If Community Engagement is like gardening in the front yard, I can think of no one more engaging than Clyde.
Clyde is the work of my neighbor, Larry. I don’t know how long Clyde has been around, but we were introduced when we moved into the house directly across from Larry’s in 1996. For 12 years now, the holiday season is not official until Clyde is up.
I am happy to state the obvious: Clyde is goofier than goofy. He is misshapen, and he looks like the Stay Puft Marshmallow Man meets the Marlboro Man meets Andre the Giant. That is part of Clyde’s charm – he is so “out there!”
But here’s the bigger part of Clyde’s charm – his sign. Every year, parents bring their kids by to hug Clyde. Couples walking by on their nightly walk – they stop and hug Clyde, too. Folks stop to talk to Larry when he is out in the yard, because face it – how can you ignore a guy with a 20 foot goofy snow-cowboy in his front yard?
Simply put, Clyde is engaging. He engages by not being afraid to be different. He engages by having a goofy smile, by being friendly to his air-filled core. And he engages by asking for nothing but a hug.
As we all seem to be figuring out how to adjust in this spiraling economic climate, and as fear grips us so easily in these times, we could all take a lesson from Clyde. There is a lot we can all learn about asking for a hug.
I don’t mean asking for money – we all seem to be doing that with an air of desperation this holiday season. I mean more than that. I mean asking for friendship. Real give and take, real respect, real love and devotion – you know – friendship!
When we ask for people’s ideas, their wisdom, their experience – the money will follow, as will a bevy of other good stuff that comes from true engagement. And I don’t mean wisdom and ideas about where to find money. I mean asking for their wisdom and ideas about your mission, your programs.
“Who have you noticed needs the most help right now? Given our mission, how can we link arms with others to provide that help? What does our community need that we can help to provide – maybe by working with others to do so? Do you have any ideas how we can be of more service?”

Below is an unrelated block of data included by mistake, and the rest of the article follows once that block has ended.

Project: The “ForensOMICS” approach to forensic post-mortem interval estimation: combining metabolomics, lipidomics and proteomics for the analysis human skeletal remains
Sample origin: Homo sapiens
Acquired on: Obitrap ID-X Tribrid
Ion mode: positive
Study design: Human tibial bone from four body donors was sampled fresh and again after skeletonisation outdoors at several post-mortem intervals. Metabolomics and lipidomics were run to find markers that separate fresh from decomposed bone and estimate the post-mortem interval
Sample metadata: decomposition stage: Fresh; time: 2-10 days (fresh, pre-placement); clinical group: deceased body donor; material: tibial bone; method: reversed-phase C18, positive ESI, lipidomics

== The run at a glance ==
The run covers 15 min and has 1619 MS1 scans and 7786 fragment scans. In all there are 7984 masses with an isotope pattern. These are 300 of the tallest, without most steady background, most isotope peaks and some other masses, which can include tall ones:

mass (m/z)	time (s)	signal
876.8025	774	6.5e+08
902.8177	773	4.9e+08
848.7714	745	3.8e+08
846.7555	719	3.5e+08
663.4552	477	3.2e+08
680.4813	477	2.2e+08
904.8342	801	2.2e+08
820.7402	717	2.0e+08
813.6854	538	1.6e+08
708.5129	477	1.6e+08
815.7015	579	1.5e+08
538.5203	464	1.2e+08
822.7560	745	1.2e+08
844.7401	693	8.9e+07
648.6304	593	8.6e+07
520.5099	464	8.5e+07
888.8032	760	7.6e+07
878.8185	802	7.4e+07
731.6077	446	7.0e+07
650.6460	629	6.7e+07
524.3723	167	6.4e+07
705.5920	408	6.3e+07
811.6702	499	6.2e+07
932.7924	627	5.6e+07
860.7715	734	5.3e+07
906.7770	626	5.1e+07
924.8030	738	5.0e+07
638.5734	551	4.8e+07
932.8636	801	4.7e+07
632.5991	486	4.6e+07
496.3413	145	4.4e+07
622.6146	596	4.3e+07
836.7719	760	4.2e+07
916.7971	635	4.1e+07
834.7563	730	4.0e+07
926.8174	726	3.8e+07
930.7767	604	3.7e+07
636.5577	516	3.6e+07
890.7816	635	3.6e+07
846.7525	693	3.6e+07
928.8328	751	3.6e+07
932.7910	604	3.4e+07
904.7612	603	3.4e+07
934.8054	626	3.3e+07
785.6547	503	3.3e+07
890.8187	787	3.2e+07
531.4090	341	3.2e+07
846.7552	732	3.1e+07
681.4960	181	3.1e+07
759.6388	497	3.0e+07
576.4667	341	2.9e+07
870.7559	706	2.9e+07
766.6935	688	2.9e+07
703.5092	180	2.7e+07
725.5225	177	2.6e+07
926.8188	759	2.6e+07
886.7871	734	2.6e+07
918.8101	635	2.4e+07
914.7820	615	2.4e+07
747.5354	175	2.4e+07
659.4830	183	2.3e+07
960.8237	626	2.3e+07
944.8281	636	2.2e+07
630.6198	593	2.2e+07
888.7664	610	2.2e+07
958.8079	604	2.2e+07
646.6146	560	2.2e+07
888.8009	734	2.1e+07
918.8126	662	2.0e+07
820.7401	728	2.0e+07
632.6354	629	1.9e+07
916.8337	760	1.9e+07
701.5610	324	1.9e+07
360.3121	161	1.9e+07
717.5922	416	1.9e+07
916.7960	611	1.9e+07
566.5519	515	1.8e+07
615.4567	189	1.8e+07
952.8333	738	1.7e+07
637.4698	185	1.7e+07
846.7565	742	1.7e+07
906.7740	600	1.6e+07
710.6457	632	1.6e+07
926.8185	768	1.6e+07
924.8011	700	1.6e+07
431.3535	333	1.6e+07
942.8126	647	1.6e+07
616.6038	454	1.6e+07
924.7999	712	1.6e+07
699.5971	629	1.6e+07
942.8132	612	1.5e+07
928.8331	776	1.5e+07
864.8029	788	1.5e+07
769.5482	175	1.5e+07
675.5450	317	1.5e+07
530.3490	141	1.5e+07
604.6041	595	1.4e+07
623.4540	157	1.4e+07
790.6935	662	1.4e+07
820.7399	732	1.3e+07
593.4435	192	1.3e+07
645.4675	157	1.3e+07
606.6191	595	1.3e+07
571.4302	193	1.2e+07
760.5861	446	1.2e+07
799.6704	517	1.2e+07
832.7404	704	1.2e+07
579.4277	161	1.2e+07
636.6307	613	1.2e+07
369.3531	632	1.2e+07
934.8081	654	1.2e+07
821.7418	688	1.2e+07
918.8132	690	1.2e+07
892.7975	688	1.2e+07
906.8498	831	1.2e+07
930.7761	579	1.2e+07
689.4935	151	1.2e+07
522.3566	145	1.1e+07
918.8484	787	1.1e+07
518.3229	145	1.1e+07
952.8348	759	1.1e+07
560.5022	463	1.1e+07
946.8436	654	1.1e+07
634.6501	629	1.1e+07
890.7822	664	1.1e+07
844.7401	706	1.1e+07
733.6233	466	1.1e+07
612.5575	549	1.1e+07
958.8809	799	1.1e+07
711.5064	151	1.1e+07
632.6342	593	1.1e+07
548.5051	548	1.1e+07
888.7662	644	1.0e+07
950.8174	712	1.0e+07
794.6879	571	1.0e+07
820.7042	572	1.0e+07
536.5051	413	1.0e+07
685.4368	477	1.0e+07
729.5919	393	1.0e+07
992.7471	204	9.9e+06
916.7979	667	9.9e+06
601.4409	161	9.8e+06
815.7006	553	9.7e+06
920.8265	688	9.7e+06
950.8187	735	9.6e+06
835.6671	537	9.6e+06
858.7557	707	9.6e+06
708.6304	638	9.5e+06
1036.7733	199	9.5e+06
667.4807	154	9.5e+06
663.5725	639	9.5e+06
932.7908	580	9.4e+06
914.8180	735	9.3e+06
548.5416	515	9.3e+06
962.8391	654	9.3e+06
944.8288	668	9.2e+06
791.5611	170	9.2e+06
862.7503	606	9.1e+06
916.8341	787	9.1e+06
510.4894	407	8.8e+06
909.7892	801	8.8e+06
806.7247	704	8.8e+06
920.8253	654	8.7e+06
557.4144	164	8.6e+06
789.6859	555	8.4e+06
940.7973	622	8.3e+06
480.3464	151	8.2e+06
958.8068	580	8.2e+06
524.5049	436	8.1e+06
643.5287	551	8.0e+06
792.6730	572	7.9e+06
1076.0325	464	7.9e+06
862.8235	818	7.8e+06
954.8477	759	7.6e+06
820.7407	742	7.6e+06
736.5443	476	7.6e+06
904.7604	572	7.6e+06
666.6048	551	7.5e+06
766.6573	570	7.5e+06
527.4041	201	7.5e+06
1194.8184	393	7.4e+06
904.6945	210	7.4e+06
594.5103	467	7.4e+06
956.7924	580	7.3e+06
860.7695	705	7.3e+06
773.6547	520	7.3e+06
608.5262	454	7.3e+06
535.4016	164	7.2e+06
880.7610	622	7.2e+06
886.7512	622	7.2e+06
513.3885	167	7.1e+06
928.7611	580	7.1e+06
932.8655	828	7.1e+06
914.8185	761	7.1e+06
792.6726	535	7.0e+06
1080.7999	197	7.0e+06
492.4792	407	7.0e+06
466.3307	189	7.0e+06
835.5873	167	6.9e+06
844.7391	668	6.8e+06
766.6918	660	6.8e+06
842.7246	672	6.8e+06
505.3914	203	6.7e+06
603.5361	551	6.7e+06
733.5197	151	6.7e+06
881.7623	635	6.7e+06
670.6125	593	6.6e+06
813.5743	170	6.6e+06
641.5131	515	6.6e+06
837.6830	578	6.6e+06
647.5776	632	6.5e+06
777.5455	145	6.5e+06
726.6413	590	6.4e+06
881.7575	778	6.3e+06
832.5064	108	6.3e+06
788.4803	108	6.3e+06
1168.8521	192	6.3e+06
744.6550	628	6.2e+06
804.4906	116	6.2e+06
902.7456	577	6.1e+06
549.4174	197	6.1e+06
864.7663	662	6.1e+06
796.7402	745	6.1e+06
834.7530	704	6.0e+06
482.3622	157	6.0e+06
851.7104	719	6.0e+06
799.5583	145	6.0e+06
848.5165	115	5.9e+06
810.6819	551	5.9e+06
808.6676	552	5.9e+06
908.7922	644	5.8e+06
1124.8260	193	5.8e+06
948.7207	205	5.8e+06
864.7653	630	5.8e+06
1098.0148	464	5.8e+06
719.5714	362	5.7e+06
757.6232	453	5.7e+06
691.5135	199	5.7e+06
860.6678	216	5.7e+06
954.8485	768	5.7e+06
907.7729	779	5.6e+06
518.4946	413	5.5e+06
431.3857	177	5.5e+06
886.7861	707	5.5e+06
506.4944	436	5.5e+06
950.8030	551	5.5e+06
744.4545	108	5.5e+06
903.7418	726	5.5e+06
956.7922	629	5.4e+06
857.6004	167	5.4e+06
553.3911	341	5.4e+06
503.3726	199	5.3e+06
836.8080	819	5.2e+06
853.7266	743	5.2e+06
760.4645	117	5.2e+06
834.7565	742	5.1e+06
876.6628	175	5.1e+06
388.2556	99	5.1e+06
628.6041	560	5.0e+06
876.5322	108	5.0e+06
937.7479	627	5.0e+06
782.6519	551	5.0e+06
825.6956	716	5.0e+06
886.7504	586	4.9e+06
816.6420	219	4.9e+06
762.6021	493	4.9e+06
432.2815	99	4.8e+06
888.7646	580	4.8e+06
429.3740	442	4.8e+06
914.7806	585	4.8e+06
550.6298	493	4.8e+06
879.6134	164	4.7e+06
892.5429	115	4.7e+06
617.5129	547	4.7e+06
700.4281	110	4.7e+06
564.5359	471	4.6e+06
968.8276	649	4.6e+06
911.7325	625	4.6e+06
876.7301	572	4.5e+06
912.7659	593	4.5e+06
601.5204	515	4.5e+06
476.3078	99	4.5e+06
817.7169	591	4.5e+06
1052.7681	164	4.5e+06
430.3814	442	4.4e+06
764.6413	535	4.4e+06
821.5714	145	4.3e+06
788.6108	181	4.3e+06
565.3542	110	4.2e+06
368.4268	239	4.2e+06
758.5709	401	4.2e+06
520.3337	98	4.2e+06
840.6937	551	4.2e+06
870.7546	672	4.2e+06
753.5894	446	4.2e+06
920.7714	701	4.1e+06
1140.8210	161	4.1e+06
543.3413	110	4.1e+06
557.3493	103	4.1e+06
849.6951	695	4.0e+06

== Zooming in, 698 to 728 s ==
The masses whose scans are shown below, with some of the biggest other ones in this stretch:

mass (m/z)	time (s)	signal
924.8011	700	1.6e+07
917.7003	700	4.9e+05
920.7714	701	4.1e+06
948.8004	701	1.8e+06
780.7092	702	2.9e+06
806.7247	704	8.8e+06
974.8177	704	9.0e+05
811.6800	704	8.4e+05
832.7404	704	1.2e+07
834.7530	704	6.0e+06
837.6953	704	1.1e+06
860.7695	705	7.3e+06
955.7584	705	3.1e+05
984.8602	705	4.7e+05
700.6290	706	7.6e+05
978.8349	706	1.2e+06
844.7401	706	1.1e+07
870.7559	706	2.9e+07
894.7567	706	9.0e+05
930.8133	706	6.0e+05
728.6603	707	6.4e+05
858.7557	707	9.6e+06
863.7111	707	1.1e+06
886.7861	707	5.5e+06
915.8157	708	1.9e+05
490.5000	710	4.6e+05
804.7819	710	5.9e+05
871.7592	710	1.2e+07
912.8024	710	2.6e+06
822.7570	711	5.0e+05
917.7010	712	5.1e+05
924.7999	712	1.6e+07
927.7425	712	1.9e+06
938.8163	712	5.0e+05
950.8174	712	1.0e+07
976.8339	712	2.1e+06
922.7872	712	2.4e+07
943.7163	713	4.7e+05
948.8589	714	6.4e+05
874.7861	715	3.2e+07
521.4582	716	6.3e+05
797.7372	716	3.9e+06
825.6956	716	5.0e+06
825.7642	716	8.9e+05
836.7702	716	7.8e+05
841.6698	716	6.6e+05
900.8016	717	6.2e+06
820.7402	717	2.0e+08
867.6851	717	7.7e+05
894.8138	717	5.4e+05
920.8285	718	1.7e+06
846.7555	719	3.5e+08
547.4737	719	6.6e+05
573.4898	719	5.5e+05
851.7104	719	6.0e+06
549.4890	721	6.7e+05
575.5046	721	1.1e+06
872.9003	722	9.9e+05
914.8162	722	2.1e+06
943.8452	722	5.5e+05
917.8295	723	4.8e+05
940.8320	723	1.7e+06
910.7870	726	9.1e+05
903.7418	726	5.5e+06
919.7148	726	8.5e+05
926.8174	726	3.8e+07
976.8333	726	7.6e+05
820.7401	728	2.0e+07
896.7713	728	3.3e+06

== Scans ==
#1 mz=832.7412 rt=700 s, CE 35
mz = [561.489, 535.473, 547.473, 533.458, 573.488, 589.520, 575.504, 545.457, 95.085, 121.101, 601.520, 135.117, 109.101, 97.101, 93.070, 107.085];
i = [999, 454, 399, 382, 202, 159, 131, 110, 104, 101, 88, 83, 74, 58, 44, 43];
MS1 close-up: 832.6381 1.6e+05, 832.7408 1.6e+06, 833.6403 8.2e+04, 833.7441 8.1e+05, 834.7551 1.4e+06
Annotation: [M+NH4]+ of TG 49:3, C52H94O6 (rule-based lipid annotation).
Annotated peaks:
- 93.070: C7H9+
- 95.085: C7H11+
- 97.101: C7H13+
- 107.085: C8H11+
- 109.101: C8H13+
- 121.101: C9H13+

From there, see if there are other organizations who need a hug – and give it to them. Ask those other organizations who are in the same boat as you what THEY need the most. See how you can help them.
When times are tough, the reaction we share with the rest of the animal world is to retreat, to think first and foremost of our own survival. Through our humanity, though, we can see past the animal instinct to aim for the strength that comes when we are all working together. That is where power lies. It is where sustainability rests. It is also where you will find joy in the sea of despair that is threatening to eat community organizations alive this year.
So open your arms like Clyde. Embrace those other organizations who you previously considered your “competition.” Ask how you can help them. “We have so little now, but we know you also have little. Is there anything we can do to make the burden less for you?” You will be surprised how that will help you at the same time.
Between my sunflowers and Larry’s snowman, we have quite an interesting street. But one thing we have in abundance is that folks go out of their way to walk by our houses, to engage us in conversation. And when life has been hard, our neighbors have been there in amazing ways, asking how they can help.
We could all use a bit of that right now. So take a lesson from Clyde and embrace your community without expecting anything in return. You may just find, as Larry and Clyde find every day, that your community will step up and hug you right back.
For help in crafting the kinds of engaging questions that build solid friendships, this may help.